I'm sure you're familiar with alcoholism. Hopefully not from personal experience, since it's difficult enough for those nearby, let alone the person himself. You know, a damaging addiction to alcohol which causes health problems, social problems, and generally fucks up everything.
Somehow that got lost a bit. We created the suffix "oholic" as a way to say "I really enjoy [food/activity]." Let's ignore that this doesn't even make any sense sine it implies that alcoholics are alc-oholics. What is alc?
Someone eats chocolate a lot and suddenly they're using similar wording as you'd use for someone who drinks his life away. The middle-aged woman who buys overpriced imported stuff that is barely distinguishable from a decent local brand (not Hershey's) isn't a consumerist hedonist (the word choice implies more harshness than I intend, but the actual concepts behind them fit). Oh no, she's a chocoholic. She can't help it! Mmm, chocolate!
I'm not suggesting that chocoholics think they have something comparable to alcoholism. The idea isn't there in their minds. But it is in the word. A damaging addiction has been re-purposed to describe something trivial. Addiction in general has gotten this treatment. I suspect much of it is part of a search for identity, for ways to describe oneself quickly, which is pretty stupid. If you can accurately be described quickly, then you're very simple and boring and probably not a very good person in any aspects. If you're not able to be described quickly, then the attempt is a waste of time and only adds misinformation.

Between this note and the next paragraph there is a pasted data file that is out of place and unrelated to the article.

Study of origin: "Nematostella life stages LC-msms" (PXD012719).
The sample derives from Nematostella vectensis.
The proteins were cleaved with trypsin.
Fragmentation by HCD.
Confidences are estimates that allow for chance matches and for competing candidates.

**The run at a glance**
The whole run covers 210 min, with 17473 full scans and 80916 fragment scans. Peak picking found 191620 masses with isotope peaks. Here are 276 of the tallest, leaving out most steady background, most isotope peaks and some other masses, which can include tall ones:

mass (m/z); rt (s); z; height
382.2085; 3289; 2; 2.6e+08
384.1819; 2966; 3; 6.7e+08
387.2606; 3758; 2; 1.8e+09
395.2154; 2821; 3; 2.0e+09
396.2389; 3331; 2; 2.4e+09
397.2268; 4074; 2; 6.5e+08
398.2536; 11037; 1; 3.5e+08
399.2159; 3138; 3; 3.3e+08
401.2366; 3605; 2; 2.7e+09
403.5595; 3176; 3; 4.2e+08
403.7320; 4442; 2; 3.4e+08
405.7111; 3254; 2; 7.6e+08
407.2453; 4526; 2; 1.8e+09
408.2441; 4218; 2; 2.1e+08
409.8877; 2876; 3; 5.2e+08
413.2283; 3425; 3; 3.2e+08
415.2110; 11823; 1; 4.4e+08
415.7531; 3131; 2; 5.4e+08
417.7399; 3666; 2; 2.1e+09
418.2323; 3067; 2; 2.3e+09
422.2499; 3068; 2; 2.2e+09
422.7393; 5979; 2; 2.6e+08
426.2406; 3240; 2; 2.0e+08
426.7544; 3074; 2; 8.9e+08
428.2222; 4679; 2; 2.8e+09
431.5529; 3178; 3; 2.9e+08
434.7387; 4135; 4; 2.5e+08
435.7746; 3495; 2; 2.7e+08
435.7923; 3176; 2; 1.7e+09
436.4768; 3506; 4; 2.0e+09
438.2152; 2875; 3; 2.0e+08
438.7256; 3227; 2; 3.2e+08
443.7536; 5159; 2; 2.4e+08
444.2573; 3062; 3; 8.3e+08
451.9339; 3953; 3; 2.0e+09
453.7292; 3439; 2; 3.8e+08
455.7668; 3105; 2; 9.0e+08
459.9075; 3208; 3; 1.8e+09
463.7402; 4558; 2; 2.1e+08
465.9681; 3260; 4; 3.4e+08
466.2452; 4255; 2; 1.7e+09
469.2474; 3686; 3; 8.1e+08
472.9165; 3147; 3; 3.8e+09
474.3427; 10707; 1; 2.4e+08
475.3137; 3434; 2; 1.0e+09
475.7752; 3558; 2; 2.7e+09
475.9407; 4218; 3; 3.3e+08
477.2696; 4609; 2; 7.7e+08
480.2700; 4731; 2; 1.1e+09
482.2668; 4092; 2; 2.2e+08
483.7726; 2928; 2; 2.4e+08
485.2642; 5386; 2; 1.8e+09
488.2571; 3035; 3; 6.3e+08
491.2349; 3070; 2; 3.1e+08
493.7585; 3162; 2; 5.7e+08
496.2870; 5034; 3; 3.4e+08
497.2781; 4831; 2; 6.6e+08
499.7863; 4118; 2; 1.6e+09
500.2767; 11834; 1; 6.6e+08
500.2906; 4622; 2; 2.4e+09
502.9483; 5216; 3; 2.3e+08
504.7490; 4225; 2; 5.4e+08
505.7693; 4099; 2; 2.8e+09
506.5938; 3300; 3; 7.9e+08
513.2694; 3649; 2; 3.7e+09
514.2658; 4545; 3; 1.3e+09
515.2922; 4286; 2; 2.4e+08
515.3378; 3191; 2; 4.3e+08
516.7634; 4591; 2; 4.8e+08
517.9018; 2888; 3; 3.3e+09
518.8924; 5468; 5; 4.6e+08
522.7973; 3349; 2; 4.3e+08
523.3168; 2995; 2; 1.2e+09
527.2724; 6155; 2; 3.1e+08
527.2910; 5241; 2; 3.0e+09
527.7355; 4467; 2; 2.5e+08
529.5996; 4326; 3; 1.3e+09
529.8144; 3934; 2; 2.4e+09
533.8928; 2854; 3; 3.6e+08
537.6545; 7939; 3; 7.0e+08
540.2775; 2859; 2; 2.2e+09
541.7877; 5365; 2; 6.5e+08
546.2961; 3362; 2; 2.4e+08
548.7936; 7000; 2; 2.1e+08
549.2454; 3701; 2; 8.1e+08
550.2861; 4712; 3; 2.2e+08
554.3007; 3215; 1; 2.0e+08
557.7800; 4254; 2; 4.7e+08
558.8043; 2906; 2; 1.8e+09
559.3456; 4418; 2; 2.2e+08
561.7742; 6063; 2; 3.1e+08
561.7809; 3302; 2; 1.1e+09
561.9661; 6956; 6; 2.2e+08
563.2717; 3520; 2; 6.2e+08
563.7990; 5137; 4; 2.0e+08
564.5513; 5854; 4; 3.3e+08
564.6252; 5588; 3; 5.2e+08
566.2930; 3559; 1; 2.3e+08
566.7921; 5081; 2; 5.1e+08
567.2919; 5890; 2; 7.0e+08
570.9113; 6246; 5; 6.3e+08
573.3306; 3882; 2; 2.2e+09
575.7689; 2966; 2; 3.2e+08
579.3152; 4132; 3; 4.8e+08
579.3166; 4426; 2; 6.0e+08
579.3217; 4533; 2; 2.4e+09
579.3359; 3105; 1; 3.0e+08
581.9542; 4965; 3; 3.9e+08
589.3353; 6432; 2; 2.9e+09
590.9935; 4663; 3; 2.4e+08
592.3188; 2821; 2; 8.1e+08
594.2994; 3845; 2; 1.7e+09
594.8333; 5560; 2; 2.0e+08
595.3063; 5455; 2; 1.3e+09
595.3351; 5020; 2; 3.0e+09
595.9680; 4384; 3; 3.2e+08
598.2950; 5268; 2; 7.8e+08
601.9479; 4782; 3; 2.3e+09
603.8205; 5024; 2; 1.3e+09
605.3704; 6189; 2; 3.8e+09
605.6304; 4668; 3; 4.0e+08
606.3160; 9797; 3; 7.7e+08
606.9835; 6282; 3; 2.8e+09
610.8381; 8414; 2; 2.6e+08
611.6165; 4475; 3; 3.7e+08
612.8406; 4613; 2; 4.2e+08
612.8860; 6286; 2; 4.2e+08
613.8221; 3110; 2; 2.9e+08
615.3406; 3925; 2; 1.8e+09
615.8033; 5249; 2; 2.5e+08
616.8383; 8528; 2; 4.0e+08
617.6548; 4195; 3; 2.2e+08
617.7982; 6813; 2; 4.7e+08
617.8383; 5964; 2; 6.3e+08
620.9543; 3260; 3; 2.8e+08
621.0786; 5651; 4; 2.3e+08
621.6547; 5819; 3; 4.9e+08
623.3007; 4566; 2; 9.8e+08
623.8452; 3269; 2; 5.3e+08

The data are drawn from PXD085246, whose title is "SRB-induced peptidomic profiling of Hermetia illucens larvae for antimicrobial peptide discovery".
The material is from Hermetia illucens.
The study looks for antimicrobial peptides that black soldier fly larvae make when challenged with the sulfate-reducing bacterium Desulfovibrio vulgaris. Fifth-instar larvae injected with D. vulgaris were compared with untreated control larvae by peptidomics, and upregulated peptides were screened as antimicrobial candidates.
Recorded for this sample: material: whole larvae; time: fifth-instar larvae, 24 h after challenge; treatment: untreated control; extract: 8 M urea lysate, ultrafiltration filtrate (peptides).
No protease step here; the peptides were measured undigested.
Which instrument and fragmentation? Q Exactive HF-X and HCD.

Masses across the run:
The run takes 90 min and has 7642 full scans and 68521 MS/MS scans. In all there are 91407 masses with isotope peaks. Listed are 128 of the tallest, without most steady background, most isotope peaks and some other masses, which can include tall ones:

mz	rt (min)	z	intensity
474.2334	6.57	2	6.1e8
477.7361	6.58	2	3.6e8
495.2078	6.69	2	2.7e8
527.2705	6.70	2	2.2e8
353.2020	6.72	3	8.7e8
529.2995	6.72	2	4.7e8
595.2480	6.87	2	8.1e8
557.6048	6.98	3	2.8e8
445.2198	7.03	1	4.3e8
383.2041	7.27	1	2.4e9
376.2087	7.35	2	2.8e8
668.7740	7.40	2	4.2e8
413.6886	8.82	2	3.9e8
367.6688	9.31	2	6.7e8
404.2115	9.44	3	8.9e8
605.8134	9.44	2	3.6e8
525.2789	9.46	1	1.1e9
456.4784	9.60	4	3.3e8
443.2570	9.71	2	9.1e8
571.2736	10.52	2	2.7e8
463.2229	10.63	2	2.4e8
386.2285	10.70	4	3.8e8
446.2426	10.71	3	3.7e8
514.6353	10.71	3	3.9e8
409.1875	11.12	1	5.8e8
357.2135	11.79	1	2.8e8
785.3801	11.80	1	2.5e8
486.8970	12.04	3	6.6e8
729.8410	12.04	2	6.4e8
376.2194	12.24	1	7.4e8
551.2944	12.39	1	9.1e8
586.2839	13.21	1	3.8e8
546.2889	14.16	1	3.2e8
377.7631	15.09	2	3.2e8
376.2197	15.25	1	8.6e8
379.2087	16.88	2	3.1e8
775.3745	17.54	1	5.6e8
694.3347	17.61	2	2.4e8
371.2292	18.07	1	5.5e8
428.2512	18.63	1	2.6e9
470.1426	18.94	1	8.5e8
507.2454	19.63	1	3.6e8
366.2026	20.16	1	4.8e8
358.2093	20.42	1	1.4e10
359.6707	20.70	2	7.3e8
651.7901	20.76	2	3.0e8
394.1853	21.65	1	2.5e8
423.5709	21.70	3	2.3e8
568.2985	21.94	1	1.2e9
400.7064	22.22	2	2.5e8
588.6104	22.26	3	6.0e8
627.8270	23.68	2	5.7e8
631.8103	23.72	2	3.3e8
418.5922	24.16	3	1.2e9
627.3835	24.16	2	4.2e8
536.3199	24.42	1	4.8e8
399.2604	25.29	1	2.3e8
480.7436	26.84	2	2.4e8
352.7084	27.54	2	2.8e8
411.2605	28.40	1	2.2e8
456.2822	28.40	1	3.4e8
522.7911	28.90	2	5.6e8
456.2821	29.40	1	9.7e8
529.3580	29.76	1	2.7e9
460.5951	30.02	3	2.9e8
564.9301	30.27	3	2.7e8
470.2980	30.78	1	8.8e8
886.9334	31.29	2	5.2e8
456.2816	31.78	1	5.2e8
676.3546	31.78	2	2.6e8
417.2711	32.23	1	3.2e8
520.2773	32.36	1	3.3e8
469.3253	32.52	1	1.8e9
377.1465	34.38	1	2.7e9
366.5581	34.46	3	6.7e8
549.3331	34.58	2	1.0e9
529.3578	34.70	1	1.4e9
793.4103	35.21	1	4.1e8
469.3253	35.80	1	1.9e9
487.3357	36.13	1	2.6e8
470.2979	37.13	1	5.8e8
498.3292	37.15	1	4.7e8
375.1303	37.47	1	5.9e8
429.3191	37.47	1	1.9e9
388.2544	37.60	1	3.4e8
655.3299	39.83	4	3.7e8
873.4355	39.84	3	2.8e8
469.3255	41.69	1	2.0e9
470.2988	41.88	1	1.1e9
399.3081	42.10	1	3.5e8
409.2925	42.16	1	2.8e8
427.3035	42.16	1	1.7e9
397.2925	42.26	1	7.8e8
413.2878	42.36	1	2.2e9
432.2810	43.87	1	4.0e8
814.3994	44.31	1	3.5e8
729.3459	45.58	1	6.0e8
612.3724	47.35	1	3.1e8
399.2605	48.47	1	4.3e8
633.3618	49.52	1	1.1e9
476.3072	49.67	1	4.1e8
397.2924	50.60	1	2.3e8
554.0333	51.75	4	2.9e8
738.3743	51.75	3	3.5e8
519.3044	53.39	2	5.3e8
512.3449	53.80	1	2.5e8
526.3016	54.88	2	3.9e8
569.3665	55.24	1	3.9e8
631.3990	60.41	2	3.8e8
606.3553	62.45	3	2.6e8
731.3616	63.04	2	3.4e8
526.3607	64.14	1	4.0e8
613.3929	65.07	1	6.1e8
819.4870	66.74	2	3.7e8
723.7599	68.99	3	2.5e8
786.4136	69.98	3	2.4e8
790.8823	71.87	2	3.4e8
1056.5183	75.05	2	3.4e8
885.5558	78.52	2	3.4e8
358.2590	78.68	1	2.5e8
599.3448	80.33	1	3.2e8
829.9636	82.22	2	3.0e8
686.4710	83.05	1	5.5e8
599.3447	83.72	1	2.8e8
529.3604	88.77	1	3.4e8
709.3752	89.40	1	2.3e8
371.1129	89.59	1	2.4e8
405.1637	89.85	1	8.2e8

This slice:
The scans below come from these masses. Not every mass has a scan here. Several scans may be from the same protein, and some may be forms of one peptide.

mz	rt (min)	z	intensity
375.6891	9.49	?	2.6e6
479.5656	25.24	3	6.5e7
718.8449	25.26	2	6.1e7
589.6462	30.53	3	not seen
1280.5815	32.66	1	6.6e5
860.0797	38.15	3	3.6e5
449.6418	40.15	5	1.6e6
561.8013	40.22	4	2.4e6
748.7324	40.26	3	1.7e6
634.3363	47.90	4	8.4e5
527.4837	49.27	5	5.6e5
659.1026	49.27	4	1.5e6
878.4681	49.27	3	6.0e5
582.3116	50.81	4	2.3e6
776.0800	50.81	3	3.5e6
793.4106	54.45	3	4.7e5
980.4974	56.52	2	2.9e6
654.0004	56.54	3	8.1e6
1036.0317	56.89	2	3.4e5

Where was I? Oh yes, so shopping addiction, porn addiction, gambling addition; these exist. But the average person doesn't have them. The person who claims to be addicted to shopping is more likely just someone with poor impulse control, too much time, and no concept of credit cards eventually having bills. Again, something crippling has been misused.
The general effect is to weaken the impact and meaning of the word addiction. When addiction ceases to be a physical or psychological dependency with withdrawal effects, when it comes to mean "enjoying something a lot", then it can be applied anywhere. And so we have internet addiction.
Again, I'm not saying there are no internet addicts. There are. They need help. But most people are not addicts. If they seem to have a dependence, it's only because the real world isn't very enjoyable for them to inhabit. The problem isn't the substance or behavior, it's literally everything else. But that's too much to think about, when we can just call ourselves chocoholics and write horror stories about crazed internet youths.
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